In Canada, there is a generic Concerta available. It’s called: Teva-Methylphenidate ER-C (it was formerly called: Novo-Methylphenidate ER-C). Many people have had trouble with this generic, and it is widely accepted by doctors in Canada and patients that the generic doesn’t work as well as the brand name concerta.

One question which has been sent in to me a number of times is: How do I tell the difference between the brand name Concerta and the generic Teva-Methylphenidate ER-C?

When someone isn’t medically trained, it can be very confusing. I have tried to explain to people over the phone (or in blog comments!) how to tell the difference. And then I thought of the saying: “A picture is worth 1,000 words”. I was able to find an image which clearly shows the difference between the two medications. I was able to get permission from Janssen (the maker of Concerta) to share this image with you.

To tell the difference between the brand Concerta compared to the generic, notice a few features:

  • The brand Concerta has the word ‘Alza’ typed in black on its side; the Generic Teva MPH ER-C does not have this typed word on it
  • The brand Concerta looks more rounded like a little soda can, compared to the generic which is an oval pill
genericconcertacanada 801x1024 How To Tell The Difference Between Concerta and Generic Concerta

Generic Concerta vs. Brand Name Concerta in Canada

Please share any comments below. And feel free to share this with anyone who may benefit from knowing about this.


Dr. Kenny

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Vyvanse Now Covered on Ontario Drug Plan

Vyvanse (lisdexamfetamine) is one of the newer medications for ADHD. It has been in Canada since February 2010. However, the provincial insurance plans did not cover it.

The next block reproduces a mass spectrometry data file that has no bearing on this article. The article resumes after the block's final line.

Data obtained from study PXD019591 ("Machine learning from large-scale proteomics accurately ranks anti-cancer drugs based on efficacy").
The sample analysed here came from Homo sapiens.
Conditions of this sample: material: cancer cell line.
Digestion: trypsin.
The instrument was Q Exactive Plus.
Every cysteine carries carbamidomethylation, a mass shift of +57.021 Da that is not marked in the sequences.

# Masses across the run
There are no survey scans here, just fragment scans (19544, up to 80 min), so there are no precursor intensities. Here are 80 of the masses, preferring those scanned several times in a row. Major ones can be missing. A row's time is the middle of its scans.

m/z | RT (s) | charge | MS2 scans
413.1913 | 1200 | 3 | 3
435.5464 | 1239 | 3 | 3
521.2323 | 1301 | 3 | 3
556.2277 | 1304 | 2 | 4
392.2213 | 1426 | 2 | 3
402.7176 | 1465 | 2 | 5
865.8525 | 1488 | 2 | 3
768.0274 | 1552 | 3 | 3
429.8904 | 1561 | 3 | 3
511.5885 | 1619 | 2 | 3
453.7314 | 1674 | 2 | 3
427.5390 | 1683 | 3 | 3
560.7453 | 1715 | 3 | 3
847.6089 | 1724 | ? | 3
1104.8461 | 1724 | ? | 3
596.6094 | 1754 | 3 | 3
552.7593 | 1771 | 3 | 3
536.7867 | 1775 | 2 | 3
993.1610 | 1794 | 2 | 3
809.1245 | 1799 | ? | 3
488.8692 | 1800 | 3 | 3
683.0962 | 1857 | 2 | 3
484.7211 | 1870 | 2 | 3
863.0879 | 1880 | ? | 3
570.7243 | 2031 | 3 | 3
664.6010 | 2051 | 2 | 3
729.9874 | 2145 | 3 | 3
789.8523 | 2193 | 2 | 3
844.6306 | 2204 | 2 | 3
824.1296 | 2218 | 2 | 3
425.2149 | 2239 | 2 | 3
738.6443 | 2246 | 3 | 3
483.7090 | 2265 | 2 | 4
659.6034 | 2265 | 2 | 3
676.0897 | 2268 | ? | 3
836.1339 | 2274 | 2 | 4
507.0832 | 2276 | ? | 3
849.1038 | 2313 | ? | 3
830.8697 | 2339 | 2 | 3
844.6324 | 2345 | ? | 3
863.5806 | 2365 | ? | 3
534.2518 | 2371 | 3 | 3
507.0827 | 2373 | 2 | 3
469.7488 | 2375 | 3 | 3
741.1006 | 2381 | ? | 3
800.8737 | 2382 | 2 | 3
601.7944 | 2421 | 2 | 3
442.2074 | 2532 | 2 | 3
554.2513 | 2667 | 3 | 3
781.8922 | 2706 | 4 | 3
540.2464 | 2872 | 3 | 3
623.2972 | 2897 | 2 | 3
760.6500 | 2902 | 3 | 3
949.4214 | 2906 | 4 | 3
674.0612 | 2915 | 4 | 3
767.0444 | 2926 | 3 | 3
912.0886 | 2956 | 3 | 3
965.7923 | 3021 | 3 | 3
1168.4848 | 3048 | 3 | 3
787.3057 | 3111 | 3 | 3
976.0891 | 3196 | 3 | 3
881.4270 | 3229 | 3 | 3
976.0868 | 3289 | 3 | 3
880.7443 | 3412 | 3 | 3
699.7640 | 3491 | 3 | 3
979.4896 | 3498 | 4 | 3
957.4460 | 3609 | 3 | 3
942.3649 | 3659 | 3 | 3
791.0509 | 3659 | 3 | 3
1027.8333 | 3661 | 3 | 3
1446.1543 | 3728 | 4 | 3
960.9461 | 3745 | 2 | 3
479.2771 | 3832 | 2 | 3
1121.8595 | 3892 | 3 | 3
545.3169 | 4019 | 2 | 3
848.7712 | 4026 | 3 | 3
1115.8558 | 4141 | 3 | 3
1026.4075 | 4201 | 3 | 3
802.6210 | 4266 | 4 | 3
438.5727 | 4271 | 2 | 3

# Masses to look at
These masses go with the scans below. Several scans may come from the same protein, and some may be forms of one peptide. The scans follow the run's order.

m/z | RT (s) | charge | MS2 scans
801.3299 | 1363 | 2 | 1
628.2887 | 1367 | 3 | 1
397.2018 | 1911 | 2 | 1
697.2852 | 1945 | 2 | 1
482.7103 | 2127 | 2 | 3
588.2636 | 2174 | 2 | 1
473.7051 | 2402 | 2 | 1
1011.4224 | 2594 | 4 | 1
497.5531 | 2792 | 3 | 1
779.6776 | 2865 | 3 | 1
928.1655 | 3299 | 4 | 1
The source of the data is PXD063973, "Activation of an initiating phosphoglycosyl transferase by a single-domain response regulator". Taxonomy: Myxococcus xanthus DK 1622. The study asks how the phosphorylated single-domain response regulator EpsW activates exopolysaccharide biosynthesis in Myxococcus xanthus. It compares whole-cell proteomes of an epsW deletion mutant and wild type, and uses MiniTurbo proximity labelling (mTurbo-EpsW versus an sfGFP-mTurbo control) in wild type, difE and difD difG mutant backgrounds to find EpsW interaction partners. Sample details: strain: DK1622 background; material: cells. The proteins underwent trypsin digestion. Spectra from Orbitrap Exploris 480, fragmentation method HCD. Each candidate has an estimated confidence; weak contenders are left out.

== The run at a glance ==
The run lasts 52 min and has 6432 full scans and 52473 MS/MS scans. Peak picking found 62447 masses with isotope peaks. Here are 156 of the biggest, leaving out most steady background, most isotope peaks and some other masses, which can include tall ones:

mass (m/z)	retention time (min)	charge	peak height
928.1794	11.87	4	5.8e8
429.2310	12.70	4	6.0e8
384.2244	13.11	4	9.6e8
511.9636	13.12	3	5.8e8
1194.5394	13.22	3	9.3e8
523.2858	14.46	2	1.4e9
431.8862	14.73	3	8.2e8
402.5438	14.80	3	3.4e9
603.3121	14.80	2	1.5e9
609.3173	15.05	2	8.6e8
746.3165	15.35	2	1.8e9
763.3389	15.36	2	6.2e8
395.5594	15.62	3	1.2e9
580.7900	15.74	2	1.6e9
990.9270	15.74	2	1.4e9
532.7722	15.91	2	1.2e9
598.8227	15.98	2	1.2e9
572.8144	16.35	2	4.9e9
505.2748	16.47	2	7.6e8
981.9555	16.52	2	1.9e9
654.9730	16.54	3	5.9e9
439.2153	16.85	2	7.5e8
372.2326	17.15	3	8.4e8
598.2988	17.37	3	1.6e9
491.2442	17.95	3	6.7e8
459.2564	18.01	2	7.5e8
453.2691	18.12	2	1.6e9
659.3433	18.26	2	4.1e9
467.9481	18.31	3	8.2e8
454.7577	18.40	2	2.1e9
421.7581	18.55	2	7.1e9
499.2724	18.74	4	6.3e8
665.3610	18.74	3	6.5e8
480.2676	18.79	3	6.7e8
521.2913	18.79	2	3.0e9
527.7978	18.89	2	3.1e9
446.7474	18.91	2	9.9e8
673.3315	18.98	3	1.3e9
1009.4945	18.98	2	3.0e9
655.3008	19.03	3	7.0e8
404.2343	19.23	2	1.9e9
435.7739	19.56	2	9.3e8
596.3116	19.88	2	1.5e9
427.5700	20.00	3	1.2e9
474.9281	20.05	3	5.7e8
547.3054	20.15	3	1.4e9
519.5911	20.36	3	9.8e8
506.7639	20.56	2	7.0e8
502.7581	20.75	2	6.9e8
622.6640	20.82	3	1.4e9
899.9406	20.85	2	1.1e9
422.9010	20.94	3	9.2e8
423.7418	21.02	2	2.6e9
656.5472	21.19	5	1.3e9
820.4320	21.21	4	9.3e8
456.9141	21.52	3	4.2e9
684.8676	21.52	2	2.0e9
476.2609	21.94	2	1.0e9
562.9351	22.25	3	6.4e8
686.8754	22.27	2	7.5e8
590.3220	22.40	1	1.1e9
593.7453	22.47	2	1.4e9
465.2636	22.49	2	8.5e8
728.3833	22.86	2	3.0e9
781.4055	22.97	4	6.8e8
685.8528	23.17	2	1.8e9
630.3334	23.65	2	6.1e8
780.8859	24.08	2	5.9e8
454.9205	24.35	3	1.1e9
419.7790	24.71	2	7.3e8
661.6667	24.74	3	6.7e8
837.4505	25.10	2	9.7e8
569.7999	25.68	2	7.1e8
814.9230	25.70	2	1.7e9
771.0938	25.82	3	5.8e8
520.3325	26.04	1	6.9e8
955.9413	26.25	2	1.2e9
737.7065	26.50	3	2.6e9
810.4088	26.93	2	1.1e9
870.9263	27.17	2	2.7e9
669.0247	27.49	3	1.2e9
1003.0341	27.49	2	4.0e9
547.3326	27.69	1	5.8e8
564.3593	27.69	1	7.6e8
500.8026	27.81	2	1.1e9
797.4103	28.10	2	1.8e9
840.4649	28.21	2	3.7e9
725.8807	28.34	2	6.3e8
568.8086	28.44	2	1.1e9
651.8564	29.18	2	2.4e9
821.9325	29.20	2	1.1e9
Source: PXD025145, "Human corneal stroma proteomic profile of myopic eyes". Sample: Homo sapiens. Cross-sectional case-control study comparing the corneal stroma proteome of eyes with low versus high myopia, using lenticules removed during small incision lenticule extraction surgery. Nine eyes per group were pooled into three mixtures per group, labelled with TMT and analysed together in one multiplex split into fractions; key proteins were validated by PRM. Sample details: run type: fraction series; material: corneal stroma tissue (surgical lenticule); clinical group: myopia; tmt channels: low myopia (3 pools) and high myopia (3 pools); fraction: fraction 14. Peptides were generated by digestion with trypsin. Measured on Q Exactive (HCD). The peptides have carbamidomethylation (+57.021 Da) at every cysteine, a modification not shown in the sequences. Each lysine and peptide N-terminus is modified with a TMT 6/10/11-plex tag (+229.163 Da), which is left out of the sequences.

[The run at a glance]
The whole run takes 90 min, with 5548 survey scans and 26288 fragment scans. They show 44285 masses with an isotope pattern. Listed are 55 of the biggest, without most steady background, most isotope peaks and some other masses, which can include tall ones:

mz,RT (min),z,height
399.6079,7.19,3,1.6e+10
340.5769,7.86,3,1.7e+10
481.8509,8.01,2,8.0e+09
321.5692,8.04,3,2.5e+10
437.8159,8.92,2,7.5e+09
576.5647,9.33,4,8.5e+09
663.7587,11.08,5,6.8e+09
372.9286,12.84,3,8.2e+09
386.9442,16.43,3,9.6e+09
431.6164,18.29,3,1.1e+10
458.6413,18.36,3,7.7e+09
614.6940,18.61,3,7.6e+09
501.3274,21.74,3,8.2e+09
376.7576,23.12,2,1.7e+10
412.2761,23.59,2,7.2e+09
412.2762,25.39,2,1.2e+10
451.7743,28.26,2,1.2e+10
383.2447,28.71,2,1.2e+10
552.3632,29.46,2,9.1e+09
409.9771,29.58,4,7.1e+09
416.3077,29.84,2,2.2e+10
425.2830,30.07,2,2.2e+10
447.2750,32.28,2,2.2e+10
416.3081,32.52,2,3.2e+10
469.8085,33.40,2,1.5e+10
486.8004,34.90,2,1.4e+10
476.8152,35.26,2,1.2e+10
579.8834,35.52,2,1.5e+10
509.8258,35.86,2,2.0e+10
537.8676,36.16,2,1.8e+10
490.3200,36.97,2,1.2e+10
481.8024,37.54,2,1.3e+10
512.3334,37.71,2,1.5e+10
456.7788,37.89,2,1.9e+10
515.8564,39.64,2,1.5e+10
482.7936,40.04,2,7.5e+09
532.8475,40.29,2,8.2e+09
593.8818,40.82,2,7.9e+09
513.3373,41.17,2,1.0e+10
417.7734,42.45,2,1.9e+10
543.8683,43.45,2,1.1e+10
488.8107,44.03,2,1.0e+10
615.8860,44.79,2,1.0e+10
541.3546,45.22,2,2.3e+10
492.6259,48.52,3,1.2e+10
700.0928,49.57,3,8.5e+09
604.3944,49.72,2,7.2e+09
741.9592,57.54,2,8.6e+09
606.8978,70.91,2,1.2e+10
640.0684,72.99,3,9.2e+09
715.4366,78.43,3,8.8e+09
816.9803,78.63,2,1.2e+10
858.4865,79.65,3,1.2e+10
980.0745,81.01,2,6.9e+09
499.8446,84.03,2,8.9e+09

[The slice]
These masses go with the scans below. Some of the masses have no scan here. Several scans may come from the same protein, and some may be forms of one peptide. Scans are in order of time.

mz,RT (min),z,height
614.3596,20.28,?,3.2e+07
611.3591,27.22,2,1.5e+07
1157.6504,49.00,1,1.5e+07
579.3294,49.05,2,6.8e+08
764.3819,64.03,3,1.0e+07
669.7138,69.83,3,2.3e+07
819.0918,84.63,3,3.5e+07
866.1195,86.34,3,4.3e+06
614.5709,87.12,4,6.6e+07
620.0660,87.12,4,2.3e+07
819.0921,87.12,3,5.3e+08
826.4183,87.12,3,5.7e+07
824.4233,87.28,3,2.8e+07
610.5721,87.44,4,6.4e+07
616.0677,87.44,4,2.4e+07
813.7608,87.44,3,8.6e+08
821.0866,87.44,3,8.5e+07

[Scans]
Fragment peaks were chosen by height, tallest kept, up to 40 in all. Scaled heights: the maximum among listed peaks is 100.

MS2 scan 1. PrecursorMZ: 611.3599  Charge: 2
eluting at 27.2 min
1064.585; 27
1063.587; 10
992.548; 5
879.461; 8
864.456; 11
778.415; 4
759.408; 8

I’m pleased to announce that as of June 8, 2011, Vyvanse will be covered by the Ontario Drug Plan. This means that if a family has an Ontario drug card (from being on OW, or ODSP, or a child disability, or even the Trillium Drug Plan), then Vyvanse will be covered.

The rules for Vyvanse coverage are written as follows:

Notes: Patients > 6 years of age diagnosed with ADHD according to DSM-IV criteria and where symptoms are not due to
other medical conditions which affect concentration, and who require 12-hour continuous coverage due to academic and/or
psychosocial needs, and who meet the following:
1) Patients who demonstrate significant and problematic disruptive behaviour or who have problems with
inattention that interfere with learning; AND
2) Prescribed by or in consultation with a specialist in pediatric psychiatry, pediatrics or a general practitioner
with expertise in ADHD; AND
3) Have been tried on methylphenidate immediate release (IR) or methylphenidate slow release (SR) or
Dexedrine IR or Dexedrine SR (Spansules), and have experienced unsatisfactory results due to poor
symptom control, side effects, administrative barriers, or societal barriers.
Administrative barriers include:
. inability of a school to dose the child at lunch;
. the school lunch hour does not coincide with the dosing schedule;
. poor compliance with noon or afternoon doses;
. the patient is unable to swallow tablets.
Societal barriers include:
. the patient or patient’s caregiver(s) has(have) a history of substance abuse or diversion of listed
immediate-release alternatives;
. the patient or patient’s caregiver(s) is/are at risk of substance abuse or diversion of listed
immediate-release alternatives.